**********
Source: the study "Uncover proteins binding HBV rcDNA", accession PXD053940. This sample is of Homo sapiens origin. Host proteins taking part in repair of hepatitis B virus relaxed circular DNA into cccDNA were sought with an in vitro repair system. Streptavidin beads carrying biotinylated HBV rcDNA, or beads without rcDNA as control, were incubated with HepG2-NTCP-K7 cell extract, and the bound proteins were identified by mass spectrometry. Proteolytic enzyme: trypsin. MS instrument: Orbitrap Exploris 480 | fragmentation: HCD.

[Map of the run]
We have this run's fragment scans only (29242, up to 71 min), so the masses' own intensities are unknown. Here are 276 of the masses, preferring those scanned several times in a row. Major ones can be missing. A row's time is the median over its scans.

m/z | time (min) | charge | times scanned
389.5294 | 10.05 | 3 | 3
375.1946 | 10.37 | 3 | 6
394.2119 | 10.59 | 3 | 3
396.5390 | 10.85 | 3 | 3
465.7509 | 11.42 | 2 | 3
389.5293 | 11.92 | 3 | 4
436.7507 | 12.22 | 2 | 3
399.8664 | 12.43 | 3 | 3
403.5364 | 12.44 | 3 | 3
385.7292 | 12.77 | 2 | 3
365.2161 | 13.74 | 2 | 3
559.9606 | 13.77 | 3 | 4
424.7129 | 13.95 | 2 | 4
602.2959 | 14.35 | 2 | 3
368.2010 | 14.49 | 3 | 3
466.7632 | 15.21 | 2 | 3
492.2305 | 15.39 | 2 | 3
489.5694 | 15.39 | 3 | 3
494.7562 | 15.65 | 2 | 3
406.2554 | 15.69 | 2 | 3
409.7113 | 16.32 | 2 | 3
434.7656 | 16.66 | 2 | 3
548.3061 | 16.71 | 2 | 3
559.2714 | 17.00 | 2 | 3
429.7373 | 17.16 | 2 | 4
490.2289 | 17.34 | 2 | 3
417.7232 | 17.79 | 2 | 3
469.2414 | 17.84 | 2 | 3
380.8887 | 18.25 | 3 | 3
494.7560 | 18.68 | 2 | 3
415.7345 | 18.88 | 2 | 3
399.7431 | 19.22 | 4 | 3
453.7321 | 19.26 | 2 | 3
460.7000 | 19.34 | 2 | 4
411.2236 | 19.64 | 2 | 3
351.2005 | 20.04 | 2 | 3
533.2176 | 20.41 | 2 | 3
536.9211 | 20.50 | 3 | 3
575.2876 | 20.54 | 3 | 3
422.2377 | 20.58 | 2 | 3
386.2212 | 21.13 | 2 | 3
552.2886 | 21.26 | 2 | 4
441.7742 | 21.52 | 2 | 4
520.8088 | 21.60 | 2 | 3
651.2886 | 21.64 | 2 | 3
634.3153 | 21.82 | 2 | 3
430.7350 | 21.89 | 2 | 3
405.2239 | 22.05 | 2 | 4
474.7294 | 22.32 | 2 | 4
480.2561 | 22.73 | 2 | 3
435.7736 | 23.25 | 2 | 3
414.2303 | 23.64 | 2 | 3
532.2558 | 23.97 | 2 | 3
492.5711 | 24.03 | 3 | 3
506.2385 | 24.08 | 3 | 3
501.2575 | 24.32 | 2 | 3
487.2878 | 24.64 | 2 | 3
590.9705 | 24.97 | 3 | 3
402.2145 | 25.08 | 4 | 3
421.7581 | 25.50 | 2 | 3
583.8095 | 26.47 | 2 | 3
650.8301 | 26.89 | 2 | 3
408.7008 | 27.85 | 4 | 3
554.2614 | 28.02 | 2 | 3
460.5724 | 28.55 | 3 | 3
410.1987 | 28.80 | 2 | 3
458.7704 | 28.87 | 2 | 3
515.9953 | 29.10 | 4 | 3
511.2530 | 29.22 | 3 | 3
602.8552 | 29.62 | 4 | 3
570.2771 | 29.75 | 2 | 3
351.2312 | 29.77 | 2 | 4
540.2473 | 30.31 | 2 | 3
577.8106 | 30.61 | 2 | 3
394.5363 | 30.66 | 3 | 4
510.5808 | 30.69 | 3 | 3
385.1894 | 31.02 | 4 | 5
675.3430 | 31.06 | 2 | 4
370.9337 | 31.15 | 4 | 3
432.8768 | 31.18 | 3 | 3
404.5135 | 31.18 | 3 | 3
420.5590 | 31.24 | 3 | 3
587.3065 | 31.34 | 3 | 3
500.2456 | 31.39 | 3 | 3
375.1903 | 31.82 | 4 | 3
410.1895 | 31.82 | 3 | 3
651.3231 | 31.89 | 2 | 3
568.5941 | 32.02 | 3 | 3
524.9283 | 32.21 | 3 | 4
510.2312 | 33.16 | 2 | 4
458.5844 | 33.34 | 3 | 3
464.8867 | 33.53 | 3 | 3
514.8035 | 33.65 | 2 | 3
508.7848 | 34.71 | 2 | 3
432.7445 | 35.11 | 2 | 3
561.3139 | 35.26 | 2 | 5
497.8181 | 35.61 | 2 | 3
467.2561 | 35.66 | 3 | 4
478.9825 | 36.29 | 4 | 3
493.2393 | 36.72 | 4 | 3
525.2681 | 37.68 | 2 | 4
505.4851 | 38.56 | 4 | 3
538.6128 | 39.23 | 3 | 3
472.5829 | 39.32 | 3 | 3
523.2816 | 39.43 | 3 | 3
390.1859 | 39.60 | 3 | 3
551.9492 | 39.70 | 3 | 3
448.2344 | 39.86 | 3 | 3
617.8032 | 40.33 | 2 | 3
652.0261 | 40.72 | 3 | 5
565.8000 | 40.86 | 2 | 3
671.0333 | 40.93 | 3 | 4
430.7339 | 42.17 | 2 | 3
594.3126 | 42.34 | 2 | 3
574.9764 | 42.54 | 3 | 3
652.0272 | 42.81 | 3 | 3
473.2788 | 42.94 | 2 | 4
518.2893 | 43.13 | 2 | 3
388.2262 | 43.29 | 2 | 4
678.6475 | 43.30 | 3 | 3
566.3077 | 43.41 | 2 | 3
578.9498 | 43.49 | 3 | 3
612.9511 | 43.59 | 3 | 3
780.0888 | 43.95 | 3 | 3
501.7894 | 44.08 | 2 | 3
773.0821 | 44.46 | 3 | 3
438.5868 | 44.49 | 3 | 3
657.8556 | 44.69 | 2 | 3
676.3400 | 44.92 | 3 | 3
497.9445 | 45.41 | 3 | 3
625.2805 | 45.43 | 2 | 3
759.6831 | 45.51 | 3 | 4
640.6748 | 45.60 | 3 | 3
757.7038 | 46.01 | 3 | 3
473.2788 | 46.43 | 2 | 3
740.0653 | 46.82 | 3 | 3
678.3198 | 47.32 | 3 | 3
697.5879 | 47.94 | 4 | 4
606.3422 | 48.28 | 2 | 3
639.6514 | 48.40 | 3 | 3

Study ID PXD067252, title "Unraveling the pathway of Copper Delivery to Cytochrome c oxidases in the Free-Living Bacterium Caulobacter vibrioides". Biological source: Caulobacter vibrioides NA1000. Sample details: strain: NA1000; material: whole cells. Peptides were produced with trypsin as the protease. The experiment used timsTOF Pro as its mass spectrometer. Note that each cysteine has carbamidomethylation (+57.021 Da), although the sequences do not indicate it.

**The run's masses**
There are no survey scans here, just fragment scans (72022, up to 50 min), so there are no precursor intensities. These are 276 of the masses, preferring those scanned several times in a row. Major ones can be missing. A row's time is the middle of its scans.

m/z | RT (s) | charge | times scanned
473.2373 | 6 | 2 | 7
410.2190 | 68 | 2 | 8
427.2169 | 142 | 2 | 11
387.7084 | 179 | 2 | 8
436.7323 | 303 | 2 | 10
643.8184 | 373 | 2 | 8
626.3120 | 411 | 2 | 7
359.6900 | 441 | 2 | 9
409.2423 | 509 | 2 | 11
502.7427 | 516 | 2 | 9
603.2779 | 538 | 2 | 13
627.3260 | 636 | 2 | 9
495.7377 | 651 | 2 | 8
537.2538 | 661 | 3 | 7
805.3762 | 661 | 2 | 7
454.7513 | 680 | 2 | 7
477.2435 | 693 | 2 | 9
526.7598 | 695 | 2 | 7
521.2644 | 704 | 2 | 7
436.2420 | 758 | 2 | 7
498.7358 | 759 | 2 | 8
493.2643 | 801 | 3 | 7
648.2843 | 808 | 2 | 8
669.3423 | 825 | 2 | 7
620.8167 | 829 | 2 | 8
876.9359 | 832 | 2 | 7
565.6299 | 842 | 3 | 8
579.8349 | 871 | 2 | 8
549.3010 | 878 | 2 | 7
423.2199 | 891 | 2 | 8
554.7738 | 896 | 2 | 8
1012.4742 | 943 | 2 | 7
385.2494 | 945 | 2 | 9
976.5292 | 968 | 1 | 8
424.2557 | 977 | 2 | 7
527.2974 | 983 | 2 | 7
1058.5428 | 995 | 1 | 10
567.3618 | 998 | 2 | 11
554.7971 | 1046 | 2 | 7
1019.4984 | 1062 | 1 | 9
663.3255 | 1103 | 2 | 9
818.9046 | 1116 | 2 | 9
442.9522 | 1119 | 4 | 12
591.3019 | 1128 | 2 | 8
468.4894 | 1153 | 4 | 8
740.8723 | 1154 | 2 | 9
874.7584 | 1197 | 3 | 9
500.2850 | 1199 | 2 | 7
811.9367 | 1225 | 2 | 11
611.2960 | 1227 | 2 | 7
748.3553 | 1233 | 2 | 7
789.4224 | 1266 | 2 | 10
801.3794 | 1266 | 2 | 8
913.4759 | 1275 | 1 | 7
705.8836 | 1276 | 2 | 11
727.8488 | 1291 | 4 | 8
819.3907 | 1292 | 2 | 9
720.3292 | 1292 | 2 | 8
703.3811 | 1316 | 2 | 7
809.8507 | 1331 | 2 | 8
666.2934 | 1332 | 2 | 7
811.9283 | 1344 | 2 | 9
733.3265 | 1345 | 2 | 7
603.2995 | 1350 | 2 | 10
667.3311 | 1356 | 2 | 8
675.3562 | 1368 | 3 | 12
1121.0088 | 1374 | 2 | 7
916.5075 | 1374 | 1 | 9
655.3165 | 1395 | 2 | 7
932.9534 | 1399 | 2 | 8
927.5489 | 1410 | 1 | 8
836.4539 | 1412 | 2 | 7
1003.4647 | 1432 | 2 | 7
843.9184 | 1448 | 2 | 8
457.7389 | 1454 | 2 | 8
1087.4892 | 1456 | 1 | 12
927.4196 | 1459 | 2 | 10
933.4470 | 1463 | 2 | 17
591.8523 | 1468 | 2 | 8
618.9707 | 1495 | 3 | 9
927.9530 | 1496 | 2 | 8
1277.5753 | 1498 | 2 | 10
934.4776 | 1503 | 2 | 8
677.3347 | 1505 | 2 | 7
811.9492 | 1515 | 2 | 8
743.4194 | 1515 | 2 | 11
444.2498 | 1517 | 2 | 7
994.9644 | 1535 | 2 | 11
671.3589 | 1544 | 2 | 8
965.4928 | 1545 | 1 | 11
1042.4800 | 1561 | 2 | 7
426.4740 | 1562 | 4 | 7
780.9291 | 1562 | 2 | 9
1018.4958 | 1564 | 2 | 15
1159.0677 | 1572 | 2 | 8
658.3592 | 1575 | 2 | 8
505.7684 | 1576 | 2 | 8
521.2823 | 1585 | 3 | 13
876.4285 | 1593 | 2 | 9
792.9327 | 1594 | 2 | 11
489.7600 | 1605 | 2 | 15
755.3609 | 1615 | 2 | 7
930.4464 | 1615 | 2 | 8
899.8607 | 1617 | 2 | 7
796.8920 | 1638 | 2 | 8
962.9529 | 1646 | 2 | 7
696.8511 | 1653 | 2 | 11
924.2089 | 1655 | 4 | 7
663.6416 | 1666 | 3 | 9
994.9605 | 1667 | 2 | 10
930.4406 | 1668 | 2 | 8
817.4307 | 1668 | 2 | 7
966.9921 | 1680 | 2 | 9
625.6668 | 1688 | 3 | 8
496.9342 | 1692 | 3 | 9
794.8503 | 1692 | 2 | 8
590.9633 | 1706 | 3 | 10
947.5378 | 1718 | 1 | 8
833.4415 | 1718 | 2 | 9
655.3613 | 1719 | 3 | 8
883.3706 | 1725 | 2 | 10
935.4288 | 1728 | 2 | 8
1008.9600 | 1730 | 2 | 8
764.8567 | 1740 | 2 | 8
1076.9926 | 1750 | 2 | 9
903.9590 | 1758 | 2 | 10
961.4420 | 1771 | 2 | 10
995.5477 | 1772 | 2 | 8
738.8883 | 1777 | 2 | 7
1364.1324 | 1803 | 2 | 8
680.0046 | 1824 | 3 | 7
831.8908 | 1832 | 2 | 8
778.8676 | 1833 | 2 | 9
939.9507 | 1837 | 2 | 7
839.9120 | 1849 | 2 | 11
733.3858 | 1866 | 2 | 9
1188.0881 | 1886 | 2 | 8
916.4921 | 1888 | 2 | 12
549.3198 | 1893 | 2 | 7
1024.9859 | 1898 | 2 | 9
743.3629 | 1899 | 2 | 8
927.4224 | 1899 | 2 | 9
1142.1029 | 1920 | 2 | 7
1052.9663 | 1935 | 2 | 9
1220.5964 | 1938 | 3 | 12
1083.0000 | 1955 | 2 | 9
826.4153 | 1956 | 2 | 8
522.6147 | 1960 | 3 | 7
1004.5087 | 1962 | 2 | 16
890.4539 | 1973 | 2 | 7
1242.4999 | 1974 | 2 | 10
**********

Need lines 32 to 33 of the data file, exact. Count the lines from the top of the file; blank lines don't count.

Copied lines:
469.2414 | 17.84 | 2 | 3
380.8887 | 18.25 | 3 | 3